By David Speers
All sides of politics privately expect Colin Barnett will lose tomorrow here in Western Australia. If that happens, there will be plenty of blame to share around on the Liberal side.
There’s the poor state of the books, the lack of leadership succession planning, the Prime Minister’s unhelpful contribution on the GST and, of course, the preference deal with One Nation.
Let’s start with books. Barnett isn’t responsible for the rise and fall of the mining boom. But, as West Australians now watch their house prices fall, unemployment rise and state debt climb, it’s clear there wasn’t enough forward planning during the good times.
The Liberals are offering the more responsible path: selling off the power industry to help pay down debt and invest in new infrastructure. Sadly, they’ve done a poor job convincing voters privatisation is a good idea.
On the leadership front, even a casual observer can see Colin Barnett doesn’t have his heart in it this time around. He has been a loyal servant to the party over many years. After announcing plans to quit politics, he made a spectacular comeback to the leadership in 2008 when his party needed him most. He went on to win two elections and provide stable government in an era of turmoil elsewhere. Barnett has been Premier of WA since before Barack Obama was first elected and has seen four changes of Prime Minister in that time.
The “it’s time” factor has been building for Barnett, yet there’s been little effort by the party to promote a successor. Barnett is going to this election asking voters to give his government another four years, while openly admitting he won’t stick around for it. This time he means to go.
If the Liberals lose, Malcolm Turnbull will also cop some deserved criticism for mishandling the GST issue. While voters in most states would have no idea what their share of the GST distribution is, nearly everyone here in WA knows they get back little more than 30 cents in the dollar. It’s a far more powerful concern than many in the eastern states realise.
Last year, Turnbull promised to do something about it. Specifically, he pledged to introduce a “floor”, so states would never be dudded in the way WA currently is. He was cheered at the time. But during his one and only brief campaign visit, the PM back-tracked. The “floor” could only be introduced several years from now, he said.
This angered Barnett and his team. Some Liberals say it would have been better had Turnbull not made a campaign visit at all.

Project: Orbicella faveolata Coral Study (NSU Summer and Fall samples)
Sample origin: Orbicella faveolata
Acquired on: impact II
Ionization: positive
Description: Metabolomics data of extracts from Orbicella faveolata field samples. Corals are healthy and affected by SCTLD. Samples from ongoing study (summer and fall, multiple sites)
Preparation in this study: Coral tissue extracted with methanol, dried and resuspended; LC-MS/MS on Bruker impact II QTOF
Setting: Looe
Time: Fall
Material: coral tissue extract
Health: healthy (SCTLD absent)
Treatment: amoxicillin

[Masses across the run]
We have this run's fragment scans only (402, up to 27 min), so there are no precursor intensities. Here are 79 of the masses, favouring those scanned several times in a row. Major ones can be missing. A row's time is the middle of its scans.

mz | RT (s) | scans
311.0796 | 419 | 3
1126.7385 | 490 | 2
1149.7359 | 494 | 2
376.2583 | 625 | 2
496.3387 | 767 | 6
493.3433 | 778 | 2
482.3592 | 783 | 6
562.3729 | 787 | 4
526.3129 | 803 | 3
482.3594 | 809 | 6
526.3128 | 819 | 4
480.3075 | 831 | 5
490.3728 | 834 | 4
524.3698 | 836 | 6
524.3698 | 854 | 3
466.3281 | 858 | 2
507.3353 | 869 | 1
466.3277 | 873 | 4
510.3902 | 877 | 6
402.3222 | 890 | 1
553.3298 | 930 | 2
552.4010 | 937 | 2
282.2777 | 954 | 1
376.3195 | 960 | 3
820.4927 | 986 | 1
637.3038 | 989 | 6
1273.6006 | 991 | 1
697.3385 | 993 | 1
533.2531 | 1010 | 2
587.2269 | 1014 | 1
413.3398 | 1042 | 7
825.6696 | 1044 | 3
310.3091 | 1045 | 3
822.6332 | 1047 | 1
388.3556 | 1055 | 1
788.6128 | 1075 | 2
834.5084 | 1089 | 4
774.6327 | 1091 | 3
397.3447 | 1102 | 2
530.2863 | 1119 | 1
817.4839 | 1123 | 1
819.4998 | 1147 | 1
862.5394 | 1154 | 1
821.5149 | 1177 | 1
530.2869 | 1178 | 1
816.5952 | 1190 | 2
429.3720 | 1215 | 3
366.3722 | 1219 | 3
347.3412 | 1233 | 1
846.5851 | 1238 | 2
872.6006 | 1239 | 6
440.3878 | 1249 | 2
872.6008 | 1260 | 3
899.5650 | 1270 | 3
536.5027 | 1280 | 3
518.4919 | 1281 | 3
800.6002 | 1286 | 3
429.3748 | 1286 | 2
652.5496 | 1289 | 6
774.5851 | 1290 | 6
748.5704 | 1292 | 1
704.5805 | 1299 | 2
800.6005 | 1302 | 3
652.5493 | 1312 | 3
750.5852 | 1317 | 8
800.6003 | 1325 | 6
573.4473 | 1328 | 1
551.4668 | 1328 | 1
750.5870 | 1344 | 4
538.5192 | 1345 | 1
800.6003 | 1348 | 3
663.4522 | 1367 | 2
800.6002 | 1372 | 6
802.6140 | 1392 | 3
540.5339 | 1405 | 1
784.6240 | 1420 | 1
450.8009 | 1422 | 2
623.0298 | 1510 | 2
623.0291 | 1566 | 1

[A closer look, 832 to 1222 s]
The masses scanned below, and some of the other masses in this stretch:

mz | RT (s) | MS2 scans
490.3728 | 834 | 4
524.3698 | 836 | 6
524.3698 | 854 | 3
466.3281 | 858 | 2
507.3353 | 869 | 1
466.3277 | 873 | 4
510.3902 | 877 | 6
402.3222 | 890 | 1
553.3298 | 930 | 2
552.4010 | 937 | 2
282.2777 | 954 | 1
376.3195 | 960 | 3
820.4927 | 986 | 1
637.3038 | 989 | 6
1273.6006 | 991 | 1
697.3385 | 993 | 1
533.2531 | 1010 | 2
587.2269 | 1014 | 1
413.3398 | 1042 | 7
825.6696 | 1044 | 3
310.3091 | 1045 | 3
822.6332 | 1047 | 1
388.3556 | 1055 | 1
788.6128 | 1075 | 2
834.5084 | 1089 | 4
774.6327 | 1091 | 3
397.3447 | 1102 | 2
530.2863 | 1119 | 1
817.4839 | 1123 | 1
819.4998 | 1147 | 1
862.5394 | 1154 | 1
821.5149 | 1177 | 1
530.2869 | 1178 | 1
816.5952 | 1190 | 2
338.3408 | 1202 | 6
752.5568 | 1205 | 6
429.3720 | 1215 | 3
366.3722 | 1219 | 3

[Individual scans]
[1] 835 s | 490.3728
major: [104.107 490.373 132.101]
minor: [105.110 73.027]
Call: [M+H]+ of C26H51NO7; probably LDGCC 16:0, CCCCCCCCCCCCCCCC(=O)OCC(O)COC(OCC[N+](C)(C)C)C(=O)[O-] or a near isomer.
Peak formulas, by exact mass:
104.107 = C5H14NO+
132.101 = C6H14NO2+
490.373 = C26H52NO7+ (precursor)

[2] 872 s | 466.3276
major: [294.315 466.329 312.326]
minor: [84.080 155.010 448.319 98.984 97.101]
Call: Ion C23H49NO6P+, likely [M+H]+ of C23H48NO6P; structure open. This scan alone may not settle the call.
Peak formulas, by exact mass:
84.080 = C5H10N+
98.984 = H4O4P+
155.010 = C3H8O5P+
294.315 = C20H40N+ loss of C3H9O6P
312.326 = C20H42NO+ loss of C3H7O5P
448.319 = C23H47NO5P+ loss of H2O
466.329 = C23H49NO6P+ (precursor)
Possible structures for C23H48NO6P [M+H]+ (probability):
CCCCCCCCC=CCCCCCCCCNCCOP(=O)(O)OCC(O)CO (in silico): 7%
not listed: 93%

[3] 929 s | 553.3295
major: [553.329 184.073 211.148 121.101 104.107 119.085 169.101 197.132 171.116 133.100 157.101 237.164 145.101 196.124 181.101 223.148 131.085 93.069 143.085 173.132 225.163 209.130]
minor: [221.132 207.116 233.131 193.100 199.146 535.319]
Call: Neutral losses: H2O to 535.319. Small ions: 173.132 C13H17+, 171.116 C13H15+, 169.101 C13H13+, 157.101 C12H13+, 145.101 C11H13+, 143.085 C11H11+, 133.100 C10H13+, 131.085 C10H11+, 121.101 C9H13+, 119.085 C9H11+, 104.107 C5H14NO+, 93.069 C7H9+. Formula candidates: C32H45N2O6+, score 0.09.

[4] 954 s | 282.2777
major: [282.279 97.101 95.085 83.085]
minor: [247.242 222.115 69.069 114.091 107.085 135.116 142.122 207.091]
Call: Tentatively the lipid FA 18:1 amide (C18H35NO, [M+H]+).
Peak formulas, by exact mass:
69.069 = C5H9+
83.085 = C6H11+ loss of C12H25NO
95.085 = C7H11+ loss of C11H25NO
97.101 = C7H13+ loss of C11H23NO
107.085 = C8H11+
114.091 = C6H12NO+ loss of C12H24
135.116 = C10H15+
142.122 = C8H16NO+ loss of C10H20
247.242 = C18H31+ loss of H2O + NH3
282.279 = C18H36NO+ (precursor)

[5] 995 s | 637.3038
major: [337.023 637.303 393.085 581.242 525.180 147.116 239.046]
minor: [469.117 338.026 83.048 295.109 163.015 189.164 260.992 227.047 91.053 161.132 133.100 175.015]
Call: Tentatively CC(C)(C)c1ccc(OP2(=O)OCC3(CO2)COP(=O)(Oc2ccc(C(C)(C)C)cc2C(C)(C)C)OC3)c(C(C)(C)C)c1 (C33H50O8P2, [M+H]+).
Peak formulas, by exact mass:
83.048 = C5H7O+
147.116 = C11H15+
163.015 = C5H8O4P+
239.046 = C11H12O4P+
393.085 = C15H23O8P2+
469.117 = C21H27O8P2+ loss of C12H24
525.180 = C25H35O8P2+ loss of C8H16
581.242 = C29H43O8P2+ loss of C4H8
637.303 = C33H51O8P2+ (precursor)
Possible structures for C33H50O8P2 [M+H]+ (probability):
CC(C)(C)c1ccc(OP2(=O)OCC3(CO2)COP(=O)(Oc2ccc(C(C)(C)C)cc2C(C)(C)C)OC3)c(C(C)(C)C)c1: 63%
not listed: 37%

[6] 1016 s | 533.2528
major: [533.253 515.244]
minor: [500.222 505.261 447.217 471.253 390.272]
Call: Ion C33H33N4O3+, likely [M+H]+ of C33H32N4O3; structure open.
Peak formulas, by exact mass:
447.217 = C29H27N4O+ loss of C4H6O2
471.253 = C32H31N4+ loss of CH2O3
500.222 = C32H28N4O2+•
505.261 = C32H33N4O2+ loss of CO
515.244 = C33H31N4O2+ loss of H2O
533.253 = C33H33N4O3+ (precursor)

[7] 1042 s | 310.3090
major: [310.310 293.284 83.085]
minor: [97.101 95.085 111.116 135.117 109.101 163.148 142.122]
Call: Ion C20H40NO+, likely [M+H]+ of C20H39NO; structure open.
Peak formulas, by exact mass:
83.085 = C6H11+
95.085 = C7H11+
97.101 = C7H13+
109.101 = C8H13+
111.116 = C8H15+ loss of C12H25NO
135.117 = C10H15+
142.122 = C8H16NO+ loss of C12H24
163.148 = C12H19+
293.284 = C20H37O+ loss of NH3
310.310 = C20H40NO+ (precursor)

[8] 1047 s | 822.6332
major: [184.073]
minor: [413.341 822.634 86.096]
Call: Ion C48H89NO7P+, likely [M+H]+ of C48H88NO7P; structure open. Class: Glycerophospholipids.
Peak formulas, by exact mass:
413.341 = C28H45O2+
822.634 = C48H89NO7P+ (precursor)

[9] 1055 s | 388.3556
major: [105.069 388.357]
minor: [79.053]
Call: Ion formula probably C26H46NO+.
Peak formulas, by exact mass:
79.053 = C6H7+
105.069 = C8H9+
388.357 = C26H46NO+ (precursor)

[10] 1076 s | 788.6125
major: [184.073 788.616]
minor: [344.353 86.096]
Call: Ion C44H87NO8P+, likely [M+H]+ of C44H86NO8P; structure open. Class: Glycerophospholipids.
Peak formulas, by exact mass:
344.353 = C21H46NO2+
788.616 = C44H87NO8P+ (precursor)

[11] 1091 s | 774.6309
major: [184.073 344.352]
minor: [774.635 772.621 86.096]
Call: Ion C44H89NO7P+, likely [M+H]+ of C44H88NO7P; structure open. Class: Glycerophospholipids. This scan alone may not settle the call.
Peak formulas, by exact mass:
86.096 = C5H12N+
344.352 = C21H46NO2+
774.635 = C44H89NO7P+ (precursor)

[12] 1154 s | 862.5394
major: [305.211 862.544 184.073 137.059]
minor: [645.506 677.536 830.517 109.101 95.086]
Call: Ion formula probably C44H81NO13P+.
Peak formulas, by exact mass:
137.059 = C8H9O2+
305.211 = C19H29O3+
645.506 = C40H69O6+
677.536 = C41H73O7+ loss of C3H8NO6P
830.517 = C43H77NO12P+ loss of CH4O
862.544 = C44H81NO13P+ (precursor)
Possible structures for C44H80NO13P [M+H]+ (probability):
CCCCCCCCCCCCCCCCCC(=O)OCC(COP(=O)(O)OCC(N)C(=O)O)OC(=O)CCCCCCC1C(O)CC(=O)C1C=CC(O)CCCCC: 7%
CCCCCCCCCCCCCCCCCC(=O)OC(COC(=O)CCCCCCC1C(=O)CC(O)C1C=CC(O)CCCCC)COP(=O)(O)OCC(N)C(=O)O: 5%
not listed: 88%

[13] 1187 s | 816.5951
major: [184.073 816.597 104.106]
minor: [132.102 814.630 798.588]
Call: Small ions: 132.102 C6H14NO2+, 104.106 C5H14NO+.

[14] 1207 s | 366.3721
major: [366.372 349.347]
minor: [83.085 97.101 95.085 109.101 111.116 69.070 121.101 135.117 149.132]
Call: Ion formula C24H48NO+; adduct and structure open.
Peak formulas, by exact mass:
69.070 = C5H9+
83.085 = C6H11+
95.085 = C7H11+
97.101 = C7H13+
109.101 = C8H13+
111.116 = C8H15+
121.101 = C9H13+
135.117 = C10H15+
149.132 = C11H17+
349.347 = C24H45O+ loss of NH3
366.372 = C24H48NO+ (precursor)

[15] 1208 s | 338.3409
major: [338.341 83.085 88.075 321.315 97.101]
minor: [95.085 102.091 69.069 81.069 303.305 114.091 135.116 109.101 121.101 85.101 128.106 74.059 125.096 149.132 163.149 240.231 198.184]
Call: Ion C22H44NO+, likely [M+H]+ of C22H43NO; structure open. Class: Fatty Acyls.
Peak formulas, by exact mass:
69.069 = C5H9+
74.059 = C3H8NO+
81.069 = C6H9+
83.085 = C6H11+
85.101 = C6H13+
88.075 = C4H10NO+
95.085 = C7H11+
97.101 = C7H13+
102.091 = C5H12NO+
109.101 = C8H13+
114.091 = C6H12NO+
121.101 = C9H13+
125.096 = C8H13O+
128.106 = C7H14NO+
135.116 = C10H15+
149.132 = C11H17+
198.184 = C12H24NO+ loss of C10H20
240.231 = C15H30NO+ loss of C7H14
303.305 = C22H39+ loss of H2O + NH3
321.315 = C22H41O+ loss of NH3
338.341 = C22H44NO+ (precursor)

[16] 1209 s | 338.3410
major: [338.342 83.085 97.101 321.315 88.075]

Above all else, the main talking point after Saturday night will be the One Nation preference deal. Did it help or hurt the Liberals? The general consensus throughout the campaign has been that this was a necessary arrangement for the Liberals, given One Nation’s rising popularity. The only way of ensuring some of those lost votes come back to the Liberal fold through preferences.
But as the campaign comes to a close, it looks more like this preference deal will turn out to be the baggage that ultimately costs the Liberals the election. Barnett has been unable to escape the deal. Every day he’s copped questions about hopping into bed with One Nation. Pauline Hanson has sucked all of the oxygen out of the Liberals’ campaign.
Not that the attention has helped her. One Nation has had a truly terrible campaign. From policy confusion to candidate chaos, legal action from long-serving office bearers and even an apology from Pauline herself, this has been a mess. Whether any of this bothers her loyal supporters is less clear. Many seem determined to give the major parties a kick in the pants.
One Nation’s campaign disasters, though, have left the Liberals looking even sillier for agreeing to preference them in the upper house. Especially when the Libs aren't getting much back in return. It turns out One Nation isn’t running candidates in as many lower house seats as everyone thought they would. So the deal is a little one-sided.
The arrangement has also mightily upset the Nationals, who, in fairness, have never had a great relationship with the Liberals in WA. It’s now worse than ever.
Labor’s Mark McGowan has undoubtedly had the best campaign of all the leaders and appears most likely to win. An election victory could prove to be the easy part though, as he inherits a state in real trouble and in urgent need of reform. McGowan is aware of the challenges he’s likely to face and the need to speak honestly to the people about the tough road ahead.
It’s a shame these challenges facing WA haven’t received the attention they deserve in this campaign.